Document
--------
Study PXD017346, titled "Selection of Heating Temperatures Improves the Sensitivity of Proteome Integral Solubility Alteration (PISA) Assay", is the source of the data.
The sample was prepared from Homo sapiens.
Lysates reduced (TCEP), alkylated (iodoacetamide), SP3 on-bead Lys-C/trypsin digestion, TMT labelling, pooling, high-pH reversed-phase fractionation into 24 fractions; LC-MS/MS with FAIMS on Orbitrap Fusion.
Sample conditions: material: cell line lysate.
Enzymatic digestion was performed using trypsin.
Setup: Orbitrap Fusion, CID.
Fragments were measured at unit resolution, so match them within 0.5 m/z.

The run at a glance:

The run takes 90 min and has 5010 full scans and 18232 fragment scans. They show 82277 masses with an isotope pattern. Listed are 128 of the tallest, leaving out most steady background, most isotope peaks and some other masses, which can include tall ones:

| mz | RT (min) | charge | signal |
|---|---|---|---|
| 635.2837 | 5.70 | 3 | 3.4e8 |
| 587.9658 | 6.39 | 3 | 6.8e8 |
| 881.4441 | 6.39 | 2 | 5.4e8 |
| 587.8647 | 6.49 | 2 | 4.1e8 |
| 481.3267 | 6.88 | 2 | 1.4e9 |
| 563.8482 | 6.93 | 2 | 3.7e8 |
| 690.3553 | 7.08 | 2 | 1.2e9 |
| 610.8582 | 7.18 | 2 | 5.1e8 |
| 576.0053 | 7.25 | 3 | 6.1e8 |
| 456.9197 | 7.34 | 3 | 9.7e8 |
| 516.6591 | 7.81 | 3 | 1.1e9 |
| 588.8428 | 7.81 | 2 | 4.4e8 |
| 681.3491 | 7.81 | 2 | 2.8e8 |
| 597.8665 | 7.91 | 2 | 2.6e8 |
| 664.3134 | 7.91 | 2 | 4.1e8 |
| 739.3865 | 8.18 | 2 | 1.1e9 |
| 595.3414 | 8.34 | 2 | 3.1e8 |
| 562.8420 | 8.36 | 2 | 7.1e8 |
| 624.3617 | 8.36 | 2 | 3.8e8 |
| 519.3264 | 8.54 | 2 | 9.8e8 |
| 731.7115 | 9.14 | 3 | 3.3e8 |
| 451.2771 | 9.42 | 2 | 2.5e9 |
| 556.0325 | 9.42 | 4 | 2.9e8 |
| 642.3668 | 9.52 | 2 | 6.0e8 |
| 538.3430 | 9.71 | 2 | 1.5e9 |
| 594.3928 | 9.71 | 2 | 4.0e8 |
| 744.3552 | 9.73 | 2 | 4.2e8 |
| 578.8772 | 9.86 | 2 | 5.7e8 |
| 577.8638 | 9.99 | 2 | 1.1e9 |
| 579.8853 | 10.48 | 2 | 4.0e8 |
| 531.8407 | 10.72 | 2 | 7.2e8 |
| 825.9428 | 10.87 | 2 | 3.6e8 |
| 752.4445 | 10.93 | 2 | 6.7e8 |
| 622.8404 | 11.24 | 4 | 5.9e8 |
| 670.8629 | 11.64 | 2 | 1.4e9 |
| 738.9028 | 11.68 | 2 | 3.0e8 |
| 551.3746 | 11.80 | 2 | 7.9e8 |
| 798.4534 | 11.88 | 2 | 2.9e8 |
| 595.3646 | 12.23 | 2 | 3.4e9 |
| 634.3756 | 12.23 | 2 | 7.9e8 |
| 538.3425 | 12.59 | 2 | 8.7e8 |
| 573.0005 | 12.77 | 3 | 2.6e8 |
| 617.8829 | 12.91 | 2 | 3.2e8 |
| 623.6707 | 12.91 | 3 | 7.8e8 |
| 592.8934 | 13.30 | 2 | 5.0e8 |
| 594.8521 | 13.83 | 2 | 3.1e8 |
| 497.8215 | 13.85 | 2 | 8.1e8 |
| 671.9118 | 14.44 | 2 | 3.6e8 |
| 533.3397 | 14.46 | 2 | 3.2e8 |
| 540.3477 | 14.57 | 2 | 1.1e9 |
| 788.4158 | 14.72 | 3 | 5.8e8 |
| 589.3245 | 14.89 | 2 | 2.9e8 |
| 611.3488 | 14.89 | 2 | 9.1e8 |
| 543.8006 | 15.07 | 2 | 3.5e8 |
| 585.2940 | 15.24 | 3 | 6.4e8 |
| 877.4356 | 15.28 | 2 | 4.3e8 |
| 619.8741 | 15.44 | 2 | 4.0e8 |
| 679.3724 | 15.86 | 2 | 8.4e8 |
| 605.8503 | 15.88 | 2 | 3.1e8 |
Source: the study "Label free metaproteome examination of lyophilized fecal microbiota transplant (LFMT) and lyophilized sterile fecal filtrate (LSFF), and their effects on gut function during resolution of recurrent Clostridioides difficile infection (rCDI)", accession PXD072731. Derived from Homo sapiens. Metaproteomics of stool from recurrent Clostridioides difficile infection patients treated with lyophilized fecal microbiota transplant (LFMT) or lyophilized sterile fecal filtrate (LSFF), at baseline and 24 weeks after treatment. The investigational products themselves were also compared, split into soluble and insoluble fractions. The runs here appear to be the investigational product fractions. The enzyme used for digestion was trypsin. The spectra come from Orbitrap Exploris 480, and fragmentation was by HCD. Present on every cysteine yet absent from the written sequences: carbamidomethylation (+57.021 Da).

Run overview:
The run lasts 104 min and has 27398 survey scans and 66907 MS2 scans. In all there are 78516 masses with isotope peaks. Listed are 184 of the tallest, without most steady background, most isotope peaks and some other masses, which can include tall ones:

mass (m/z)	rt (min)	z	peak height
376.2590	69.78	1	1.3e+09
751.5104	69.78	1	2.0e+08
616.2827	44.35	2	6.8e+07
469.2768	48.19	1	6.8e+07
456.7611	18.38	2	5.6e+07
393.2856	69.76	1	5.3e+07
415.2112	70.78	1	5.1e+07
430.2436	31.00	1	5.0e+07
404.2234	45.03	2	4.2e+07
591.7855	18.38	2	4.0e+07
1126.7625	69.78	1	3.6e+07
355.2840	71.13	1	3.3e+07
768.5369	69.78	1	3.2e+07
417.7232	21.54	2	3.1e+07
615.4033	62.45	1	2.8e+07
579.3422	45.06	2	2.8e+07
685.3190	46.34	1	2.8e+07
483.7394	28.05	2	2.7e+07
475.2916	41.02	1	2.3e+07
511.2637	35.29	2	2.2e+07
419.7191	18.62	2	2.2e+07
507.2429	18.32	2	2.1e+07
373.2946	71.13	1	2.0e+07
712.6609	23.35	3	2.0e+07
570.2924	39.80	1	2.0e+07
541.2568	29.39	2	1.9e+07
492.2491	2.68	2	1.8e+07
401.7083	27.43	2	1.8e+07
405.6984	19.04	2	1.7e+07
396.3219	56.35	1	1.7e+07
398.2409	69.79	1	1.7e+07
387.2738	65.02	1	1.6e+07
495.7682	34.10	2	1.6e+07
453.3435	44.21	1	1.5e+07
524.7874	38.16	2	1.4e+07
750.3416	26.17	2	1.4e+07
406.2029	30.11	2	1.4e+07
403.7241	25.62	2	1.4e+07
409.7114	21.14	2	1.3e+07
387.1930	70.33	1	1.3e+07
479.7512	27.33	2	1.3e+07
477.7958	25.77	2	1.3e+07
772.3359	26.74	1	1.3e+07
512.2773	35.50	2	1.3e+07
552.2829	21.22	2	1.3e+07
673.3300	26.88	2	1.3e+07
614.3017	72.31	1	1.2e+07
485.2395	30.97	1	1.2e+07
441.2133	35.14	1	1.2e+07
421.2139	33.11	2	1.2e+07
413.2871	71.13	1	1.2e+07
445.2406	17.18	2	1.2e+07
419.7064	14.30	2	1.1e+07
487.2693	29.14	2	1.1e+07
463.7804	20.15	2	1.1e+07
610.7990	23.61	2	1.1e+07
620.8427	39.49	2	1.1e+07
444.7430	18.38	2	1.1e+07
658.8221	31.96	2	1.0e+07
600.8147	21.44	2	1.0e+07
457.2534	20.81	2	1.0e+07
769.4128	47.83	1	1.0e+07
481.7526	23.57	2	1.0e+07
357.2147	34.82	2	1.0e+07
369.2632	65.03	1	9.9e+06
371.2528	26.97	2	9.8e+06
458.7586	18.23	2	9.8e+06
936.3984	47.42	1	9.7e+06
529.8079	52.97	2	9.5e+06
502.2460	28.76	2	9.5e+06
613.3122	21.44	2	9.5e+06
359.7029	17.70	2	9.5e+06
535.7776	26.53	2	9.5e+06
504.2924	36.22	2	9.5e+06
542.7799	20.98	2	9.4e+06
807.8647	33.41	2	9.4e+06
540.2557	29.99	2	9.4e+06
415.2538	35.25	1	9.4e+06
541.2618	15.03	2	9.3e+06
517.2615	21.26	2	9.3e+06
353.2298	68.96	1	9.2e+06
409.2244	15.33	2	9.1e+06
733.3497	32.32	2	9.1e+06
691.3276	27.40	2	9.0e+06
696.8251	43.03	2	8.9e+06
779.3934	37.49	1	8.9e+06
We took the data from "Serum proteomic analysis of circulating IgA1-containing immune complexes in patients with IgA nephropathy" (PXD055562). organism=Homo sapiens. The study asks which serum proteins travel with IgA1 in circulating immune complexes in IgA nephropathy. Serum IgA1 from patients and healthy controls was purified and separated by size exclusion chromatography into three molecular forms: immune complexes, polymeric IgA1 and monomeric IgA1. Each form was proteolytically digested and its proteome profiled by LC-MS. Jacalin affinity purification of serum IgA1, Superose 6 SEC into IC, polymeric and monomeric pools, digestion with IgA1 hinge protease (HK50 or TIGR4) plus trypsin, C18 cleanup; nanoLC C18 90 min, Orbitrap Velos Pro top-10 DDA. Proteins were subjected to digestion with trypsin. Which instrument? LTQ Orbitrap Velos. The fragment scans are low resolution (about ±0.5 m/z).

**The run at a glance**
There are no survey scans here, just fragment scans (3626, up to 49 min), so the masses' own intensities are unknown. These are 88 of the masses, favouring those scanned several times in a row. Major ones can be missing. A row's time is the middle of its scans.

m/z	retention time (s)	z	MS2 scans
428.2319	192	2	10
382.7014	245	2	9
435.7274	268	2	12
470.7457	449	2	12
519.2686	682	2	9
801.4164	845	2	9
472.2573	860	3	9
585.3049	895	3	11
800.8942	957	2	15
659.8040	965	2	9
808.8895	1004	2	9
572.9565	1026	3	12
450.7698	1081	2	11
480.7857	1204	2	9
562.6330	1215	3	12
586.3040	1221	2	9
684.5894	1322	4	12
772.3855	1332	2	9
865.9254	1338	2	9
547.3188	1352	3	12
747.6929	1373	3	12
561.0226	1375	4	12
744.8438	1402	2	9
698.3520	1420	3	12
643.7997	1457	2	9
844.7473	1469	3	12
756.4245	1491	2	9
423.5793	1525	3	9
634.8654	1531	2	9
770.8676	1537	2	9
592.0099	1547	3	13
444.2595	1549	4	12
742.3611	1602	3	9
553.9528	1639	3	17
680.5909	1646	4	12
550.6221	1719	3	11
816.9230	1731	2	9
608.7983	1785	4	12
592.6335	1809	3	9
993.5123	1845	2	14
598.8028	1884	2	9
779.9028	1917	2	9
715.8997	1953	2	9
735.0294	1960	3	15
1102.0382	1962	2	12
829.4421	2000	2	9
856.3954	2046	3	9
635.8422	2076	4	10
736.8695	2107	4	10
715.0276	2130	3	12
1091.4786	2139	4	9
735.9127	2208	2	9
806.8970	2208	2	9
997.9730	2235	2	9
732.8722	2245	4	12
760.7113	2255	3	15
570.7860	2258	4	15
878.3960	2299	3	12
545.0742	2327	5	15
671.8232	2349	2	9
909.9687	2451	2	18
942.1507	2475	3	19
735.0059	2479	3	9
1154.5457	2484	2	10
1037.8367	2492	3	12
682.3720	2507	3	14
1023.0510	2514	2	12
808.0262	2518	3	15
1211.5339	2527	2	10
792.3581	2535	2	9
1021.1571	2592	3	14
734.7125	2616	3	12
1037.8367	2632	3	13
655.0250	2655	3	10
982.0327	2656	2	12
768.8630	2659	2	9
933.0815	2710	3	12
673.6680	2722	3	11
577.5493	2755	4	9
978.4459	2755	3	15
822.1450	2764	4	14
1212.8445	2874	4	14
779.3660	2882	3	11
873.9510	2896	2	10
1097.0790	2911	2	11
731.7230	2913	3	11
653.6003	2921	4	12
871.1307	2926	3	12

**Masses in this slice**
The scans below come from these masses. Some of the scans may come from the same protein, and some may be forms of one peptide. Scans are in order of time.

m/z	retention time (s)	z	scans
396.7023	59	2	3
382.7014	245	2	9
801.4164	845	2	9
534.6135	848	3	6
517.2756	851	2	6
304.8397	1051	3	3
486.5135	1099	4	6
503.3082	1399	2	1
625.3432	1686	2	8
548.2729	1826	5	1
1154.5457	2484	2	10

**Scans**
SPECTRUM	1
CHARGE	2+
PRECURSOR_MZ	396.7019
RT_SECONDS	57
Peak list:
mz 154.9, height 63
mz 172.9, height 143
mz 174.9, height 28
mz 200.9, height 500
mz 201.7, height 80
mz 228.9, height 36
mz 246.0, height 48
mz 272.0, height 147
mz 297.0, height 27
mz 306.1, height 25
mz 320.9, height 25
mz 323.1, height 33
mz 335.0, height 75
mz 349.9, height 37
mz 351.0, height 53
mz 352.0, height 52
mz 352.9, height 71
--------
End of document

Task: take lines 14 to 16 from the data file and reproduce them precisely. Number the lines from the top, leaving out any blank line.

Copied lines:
| 881.4441 | 6.39 | 2 | 5.4e8 |
| 587.8647 | 6.49 | 2 | 4.1e8 |
| 481.3267 | 6.88 | 2 | 1.4e9 |